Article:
What We Like
  • Clear, concise learning paths.

  • Progress step-by-step to your goals.

What We Don't Like
  • The tutorials haven't been updated since mid-2016.

What better way to learn Java than directly from the source? Oracle offers dozens of free lessons, categorized into specific subject trails, including custom networking, JavaBeans, and security. Beginners can learn about Java technology and development. Advanced lessons cover custom networking, how to write applications that use a user's hardware, and more.

05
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Best for Video Instruction: Skillshare

Skillshare Java courses
What We Like
  • Teachers answer questions in the site's Community section.

  • Classes are taught by people who work in the field.

What We Don't Like
  • Charges $99 for a full year's membership if you don't cancel in time.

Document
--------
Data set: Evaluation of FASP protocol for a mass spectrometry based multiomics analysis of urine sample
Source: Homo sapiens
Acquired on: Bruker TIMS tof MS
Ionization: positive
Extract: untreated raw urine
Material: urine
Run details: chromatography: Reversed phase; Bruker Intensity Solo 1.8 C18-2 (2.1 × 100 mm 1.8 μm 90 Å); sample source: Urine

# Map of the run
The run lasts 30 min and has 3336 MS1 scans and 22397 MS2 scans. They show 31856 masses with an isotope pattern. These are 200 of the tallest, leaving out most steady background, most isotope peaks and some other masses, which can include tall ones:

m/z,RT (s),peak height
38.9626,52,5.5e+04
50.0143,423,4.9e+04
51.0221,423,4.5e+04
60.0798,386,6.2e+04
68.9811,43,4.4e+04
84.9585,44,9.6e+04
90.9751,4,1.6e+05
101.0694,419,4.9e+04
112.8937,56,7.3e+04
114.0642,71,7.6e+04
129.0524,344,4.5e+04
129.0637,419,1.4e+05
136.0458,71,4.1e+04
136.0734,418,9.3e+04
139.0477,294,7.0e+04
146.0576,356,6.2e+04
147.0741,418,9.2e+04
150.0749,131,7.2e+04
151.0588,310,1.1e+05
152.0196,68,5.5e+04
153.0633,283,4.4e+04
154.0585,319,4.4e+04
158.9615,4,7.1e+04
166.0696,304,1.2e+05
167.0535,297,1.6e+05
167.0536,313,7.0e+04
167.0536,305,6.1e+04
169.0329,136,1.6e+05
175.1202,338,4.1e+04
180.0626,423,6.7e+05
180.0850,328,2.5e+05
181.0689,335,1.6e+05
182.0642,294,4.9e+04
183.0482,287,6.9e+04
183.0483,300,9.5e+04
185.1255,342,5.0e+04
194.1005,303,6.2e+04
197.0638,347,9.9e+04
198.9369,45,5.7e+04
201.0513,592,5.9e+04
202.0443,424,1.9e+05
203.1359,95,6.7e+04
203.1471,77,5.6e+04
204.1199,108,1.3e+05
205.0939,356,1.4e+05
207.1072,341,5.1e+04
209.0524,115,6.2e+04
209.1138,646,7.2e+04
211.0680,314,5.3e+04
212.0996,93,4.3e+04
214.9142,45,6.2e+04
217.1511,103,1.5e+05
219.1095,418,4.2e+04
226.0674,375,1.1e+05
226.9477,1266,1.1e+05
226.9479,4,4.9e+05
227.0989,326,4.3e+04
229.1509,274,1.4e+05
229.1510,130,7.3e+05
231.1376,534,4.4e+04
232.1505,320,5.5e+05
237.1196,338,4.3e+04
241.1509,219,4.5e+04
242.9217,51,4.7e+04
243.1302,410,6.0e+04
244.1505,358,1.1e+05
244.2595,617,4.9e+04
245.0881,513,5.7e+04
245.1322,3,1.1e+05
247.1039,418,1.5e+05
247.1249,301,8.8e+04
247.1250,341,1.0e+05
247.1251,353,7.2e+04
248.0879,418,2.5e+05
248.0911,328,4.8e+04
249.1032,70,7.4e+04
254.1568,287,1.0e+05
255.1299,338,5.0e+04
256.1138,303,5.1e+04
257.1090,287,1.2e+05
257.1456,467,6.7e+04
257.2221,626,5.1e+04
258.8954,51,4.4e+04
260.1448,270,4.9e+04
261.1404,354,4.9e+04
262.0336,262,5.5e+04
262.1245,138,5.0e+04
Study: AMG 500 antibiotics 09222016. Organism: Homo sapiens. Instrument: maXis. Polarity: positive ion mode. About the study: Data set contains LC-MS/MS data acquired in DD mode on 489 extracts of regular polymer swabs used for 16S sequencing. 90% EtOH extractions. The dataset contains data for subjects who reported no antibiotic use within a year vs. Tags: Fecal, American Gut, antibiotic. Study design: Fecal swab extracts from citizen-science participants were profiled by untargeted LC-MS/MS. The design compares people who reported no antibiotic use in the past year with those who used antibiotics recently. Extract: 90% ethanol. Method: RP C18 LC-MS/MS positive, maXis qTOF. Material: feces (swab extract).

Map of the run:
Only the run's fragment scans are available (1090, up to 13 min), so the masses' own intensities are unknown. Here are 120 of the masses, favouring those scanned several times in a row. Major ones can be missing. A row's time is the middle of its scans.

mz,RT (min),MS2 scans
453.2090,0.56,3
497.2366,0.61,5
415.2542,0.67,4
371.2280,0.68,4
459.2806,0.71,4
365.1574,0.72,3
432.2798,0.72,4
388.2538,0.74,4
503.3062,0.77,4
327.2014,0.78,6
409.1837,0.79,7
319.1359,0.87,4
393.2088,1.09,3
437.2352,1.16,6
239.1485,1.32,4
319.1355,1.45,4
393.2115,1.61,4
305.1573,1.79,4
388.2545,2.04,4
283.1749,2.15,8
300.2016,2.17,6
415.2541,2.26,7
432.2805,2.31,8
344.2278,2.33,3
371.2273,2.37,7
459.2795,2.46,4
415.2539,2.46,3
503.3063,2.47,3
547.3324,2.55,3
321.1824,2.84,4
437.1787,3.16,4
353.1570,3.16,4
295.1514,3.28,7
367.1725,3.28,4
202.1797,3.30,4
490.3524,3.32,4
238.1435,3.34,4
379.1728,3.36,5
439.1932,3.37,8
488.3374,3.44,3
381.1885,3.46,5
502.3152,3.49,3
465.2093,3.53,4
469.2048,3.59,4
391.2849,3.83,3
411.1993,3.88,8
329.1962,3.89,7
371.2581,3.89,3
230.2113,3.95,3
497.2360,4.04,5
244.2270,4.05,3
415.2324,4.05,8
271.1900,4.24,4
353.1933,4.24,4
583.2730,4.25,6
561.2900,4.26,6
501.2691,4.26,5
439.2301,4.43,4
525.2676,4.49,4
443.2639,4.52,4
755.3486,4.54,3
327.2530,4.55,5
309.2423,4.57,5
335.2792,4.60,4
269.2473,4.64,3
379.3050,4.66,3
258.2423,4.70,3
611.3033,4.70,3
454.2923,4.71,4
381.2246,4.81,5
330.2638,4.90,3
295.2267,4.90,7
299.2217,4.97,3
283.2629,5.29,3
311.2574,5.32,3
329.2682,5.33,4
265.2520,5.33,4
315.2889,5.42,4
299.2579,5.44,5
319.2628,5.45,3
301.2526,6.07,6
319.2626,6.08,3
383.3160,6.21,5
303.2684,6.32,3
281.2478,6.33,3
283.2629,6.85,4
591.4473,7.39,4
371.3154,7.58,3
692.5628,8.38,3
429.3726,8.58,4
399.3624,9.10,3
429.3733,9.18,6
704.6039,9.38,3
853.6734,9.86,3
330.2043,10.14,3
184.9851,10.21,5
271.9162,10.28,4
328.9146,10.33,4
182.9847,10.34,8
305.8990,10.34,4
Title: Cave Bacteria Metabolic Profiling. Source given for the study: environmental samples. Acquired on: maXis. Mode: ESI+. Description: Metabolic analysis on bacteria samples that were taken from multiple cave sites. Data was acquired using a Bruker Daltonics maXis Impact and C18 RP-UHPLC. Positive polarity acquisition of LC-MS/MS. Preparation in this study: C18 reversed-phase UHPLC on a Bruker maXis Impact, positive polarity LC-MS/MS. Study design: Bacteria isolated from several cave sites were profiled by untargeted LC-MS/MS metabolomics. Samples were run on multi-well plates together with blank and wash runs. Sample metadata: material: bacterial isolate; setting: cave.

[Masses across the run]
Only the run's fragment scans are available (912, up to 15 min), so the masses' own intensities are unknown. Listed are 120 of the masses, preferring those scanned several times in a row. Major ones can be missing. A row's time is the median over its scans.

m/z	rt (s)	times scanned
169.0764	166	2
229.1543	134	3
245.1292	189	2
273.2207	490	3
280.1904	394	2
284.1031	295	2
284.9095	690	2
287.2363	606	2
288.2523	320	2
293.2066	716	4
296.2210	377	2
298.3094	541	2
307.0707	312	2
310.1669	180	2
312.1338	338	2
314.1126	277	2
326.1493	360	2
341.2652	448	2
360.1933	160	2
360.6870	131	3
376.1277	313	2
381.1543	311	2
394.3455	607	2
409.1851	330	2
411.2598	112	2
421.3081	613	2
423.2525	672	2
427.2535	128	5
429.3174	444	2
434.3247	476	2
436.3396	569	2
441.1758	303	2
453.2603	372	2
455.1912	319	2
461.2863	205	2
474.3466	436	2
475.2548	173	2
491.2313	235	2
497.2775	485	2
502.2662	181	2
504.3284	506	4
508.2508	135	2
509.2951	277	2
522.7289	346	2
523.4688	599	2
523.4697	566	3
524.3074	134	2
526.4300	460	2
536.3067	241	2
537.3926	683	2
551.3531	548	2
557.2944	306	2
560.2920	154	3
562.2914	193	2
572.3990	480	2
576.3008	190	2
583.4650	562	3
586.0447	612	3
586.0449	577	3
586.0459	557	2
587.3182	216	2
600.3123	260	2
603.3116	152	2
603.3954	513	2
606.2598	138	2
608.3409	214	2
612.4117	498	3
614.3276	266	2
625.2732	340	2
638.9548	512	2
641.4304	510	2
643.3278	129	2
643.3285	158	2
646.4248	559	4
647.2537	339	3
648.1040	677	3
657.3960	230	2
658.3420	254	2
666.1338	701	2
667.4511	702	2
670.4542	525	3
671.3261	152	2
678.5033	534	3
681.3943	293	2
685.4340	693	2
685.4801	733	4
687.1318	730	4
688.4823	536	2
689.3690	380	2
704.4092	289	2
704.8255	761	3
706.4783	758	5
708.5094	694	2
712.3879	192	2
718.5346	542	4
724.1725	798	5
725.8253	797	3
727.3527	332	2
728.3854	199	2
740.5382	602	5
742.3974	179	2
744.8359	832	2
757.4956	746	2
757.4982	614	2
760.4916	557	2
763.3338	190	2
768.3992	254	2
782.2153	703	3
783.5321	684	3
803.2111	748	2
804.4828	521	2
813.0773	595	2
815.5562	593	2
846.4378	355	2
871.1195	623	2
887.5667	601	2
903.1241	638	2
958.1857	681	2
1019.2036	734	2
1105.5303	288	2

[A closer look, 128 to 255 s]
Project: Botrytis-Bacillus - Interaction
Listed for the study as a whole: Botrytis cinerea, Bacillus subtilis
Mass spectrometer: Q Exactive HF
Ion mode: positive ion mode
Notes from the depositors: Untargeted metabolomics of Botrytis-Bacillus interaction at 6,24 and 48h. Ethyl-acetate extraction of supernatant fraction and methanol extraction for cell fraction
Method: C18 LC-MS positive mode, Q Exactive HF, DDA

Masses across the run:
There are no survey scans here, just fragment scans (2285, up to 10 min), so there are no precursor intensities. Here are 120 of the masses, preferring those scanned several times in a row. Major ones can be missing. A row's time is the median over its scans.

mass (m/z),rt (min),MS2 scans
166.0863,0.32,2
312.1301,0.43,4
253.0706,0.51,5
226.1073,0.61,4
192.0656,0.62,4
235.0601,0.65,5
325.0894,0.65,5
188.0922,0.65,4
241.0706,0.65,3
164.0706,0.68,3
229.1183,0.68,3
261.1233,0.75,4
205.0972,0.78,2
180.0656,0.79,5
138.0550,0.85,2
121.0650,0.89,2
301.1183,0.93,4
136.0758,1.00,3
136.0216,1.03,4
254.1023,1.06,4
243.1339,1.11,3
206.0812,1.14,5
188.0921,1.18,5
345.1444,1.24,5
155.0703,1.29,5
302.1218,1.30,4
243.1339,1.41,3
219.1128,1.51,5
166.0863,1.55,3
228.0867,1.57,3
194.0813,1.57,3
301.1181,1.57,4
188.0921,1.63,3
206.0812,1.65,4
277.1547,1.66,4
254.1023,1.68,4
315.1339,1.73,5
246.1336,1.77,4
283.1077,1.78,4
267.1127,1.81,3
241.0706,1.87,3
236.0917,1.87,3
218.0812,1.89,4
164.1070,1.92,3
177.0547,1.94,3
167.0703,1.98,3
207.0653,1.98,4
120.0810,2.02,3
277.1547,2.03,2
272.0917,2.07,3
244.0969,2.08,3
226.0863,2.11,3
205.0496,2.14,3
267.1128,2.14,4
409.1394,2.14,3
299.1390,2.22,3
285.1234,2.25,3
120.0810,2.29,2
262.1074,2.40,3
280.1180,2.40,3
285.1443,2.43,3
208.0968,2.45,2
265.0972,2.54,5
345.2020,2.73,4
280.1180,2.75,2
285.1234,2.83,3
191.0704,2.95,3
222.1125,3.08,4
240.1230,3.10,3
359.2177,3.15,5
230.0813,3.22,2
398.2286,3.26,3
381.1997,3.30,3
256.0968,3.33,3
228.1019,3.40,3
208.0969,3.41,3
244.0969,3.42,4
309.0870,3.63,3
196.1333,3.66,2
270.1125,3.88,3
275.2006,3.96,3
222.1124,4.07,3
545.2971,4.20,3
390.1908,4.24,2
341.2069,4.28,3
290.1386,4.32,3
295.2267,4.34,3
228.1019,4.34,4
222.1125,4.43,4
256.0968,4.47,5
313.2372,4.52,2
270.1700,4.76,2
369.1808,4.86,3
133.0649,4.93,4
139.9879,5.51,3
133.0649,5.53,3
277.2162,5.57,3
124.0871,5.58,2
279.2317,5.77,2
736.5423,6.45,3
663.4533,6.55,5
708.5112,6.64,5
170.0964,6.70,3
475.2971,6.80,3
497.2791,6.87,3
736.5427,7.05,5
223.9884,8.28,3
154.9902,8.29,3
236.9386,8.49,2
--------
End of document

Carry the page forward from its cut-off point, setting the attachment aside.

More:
Skillshare's video-based Java classes range from introductory topics to Android game development, all presented in a linear fashion that allows for gradual but noticeable progress. Only the starter clips are free for unauthenticated users. However, you can sign up for 14 days of Skillshare Premium at no charge.

06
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Best Step-by-Step Walkthroughs: Tutorials Point

Tutorials Point Java courses
What We Like
  • The library of Java programming examples.

  • Helpful learning resources.

What We Don't Like
  • The ad-heavy display can be distracting at times.

The Tutorials Point interface may not be as visually appealing as some of the others on this list. Still, its step-by-step walkthroughs take you from setting up a development environment and learning basic Java syntax through advanced topics like serialization and multithreading.